http://www.vetmed.ufl.edu/sacs/Misc/2001vacprot.htm

Washington State University
http://www.vetmed.wsu.edu/rdvm/vaccine.html

Recent research may have uncovered the link between vaccinations and autoimmunity. Most autoimmune disorders appear to be triggered by some type of toxic assault or a viral or bacterial exposure. Why is this important? Preliminary studies have shown that something called molecular or antigenic mimicry may be involved. This intriguing model argues that the body is reacting to small protein-like fragments of the pathogen that are homologous to normal cellular components. If true, this would be a form of antigen or molecular mimicry in which antibodies formed against one molecule react with another similar looking molecule. Another factor to consider is illustrated in a recent study that showed that contaminants (specifically bovine thyroglobulin in rabies vaccine) that remain from growth of the cells in culture during vaccine production cause the dog to make antibodies against these contaminants. Since the bovine thyroglobulin molecule is very similar to the dog's own thyroglobulin, the antibodies produced against the bovine thyroglobulin cross-react with the dog's thyroglobulin. This could explain why so many dogs have thyroiditis characterized by high levels of antithryoglobulin antibody in their serum. This may in turn, explain why we currently have an epidemic of hypothyroidism in dogs in the United States.13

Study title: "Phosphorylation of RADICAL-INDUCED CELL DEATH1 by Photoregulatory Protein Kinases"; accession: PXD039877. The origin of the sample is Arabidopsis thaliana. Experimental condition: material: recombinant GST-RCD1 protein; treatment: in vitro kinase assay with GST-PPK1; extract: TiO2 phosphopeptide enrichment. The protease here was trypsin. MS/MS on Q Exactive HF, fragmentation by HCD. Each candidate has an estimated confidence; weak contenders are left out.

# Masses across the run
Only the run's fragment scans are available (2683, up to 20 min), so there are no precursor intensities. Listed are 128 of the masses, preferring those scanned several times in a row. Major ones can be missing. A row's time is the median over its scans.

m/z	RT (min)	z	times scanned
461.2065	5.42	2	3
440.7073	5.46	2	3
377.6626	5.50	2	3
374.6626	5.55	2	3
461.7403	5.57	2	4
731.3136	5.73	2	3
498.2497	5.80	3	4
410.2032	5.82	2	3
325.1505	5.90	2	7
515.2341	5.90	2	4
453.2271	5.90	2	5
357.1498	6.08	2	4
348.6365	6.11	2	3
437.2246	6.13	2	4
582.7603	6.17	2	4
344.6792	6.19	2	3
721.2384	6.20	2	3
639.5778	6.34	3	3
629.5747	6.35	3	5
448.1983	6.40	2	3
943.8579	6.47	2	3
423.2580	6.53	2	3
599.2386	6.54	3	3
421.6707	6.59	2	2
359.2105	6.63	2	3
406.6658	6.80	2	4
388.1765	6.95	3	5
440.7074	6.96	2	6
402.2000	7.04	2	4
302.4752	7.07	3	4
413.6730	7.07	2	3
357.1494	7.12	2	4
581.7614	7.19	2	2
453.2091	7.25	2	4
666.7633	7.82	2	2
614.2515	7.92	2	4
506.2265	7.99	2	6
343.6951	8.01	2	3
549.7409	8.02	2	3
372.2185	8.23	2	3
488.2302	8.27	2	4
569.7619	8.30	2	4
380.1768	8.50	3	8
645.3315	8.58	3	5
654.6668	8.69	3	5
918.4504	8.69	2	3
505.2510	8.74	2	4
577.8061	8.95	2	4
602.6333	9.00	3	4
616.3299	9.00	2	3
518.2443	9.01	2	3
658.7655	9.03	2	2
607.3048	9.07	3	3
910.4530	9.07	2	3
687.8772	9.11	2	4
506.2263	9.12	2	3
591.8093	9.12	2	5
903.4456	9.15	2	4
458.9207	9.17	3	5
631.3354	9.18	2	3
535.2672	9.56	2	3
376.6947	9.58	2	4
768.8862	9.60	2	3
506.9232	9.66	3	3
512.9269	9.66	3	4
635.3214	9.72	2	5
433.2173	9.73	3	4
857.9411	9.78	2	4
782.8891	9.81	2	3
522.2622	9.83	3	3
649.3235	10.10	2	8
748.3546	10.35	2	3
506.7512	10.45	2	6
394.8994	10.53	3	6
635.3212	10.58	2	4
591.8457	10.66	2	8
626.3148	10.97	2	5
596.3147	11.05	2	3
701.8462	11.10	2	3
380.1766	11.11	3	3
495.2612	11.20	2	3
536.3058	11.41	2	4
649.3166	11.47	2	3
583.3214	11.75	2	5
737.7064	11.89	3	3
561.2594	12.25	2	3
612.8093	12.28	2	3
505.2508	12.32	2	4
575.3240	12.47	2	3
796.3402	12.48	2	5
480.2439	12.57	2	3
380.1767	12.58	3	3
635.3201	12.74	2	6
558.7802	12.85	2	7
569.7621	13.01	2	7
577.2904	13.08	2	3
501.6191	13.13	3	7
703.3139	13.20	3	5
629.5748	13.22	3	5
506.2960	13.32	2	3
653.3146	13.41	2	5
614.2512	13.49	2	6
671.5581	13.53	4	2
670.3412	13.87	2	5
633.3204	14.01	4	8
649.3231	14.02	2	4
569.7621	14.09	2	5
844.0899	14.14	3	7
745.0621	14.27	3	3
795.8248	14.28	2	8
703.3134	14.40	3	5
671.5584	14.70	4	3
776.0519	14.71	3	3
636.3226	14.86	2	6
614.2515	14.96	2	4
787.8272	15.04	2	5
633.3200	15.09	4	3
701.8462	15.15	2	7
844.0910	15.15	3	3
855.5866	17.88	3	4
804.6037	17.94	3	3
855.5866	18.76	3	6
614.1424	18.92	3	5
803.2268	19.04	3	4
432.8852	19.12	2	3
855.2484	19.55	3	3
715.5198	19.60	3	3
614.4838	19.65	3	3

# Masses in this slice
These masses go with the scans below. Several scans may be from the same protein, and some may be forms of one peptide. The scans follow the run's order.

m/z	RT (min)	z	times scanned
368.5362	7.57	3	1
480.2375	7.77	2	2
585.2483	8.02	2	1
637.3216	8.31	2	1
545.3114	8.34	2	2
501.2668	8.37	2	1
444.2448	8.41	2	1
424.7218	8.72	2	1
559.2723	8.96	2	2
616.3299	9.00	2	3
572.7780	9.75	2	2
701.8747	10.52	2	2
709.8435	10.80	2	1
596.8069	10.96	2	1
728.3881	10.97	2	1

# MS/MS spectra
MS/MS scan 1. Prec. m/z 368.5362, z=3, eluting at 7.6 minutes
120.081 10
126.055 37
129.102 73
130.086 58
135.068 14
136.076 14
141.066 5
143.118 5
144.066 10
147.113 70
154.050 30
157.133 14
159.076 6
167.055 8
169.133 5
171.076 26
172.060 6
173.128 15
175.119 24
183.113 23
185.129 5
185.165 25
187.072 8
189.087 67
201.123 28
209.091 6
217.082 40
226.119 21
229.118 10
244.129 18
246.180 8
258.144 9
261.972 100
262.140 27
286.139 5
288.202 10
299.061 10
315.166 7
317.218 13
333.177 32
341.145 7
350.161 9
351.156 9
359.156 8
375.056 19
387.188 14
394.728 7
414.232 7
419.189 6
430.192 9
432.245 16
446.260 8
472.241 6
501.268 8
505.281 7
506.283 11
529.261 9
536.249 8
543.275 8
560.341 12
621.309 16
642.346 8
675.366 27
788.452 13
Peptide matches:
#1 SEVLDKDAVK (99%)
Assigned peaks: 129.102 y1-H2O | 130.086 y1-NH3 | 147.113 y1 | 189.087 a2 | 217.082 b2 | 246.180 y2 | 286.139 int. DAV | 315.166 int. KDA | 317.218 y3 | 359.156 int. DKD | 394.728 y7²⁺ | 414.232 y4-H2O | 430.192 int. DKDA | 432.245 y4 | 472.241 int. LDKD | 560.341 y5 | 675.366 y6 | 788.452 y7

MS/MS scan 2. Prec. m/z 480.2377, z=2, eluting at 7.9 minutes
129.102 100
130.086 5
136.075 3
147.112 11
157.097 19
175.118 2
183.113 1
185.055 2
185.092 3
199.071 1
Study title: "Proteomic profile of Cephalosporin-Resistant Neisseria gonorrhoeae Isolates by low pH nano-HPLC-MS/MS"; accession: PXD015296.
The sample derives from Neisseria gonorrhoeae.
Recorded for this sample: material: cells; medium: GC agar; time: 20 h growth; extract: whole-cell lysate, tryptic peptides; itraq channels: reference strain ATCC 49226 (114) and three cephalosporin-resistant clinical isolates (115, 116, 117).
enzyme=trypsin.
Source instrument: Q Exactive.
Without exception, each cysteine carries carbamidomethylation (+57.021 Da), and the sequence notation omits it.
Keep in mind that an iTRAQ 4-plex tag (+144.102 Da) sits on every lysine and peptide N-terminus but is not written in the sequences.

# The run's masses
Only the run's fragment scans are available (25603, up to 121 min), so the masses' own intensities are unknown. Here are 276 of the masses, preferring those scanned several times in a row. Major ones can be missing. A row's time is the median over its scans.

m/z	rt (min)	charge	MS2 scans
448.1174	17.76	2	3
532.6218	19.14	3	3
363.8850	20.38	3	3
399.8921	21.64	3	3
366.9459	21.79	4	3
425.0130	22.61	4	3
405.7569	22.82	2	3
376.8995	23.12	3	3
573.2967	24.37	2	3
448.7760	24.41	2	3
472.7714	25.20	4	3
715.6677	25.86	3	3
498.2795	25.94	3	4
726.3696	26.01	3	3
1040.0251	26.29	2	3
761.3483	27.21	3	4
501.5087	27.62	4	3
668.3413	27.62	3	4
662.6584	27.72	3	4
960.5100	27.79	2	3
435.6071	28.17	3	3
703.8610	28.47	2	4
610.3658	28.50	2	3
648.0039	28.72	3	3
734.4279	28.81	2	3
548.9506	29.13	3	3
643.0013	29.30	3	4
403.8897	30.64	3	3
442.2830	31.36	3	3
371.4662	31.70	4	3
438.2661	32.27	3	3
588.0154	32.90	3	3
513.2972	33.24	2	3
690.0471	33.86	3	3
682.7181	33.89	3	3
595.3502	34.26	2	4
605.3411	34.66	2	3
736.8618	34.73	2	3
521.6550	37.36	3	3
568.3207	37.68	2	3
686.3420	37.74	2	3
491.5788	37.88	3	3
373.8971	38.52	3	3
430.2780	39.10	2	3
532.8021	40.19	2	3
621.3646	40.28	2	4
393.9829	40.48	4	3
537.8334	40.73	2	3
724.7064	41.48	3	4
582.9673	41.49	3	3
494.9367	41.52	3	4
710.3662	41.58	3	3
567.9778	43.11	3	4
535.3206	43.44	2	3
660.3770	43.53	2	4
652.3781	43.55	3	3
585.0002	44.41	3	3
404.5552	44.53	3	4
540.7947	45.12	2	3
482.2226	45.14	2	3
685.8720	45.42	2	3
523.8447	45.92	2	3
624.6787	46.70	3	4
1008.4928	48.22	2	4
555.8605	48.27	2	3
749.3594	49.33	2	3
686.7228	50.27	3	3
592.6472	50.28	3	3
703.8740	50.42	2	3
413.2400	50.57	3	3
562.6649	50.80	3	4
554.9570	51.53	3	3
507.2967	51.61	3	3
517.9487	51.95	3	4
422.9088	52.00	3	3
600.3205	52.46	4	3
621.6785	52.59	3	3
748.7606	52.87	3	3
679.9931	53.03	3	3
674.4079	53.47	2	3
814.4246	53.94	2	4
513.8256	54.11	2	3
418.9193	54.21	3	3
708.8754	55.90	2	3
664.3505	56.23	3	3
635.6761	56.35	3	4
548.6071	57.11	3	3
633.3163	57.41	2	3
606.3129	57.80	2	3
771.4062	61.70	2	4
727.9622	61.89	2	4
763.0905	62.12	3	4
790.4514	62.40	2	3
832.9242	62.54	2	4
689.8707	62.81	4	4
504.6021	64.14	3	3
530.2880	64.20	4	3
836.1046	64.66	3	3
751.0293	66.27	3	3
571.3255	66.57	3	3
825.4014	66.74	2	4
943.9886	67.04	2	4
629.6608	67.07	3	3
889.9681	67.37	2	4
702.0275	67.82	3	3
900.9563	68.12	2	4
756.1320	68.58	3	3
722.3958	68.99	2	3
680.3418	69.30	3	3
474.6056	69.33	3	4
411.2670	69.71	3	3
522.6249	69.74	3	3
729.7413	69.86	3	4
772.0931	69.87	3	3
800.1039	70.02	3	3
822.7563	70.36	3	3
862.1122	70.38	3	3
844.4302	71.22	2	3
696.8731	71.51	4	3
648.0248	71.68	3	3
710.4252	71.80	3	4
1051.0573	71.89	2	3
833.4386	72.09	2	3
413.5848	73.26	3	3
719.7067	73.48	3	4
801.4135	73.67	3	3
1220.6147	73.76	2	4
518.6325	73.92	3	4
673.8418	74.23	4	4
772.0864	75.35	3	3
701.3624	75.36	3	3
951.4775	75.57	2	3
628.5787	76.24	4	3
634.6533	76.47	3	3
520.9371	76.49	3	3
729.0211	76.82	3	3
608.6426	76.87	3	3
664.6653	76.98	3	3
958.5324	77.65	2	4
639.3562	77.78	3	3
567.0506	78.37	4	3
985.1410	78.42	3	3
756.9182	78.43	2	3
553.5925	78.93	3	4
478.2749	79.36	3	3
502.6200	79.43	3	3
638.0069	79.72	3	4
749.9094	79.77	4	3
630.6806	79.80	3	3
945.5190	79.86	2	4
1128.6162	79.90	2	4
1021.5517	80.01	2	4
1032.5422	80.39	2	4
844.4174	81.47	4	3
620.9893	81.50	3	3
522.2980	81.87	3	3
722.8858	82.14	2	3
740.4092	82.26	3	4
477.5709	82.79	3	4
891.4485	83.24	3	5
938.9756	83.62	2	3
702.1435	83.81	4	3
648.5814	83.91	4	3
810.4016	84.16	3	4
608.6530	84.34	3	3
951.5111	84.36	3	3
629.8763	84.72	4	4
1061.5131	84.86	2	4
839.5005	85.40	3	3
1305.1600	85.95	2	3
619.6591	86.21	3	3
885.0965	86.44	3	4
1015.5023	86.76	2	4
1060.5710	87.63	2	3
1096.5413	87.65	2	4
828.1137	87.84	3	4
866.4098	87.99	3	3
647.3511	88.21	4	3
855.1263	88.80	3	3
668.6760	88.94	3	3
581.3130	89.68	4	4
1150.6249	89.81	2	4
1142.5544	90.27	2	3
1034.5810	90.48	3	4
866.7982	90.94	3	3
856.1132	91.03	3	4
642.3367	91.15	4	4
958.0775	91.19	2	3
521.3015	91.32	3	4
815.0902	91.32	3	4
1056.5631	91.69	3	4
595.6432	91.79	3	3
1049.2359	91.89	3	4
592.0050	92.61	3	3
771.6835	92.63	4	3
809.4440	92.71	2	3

Vaccination Take Home Message

Vaccination should only be given at age appropriate times - the most common reason for vaccine failure is maternal antibody interactions.

  1. Never vaccinate a dog that is ill or malnourished (the second most common reason for vaccine failure is nutritional deficits).
  2. Only vaccinate for the: (a) "core" diseases like distemper and parvo, (b) those diseases appropriate for your dog's environment and (c) those mandated by law.
  3. Follow the new guidelines for frequency of vaccinations and suggested combinations of vaccines.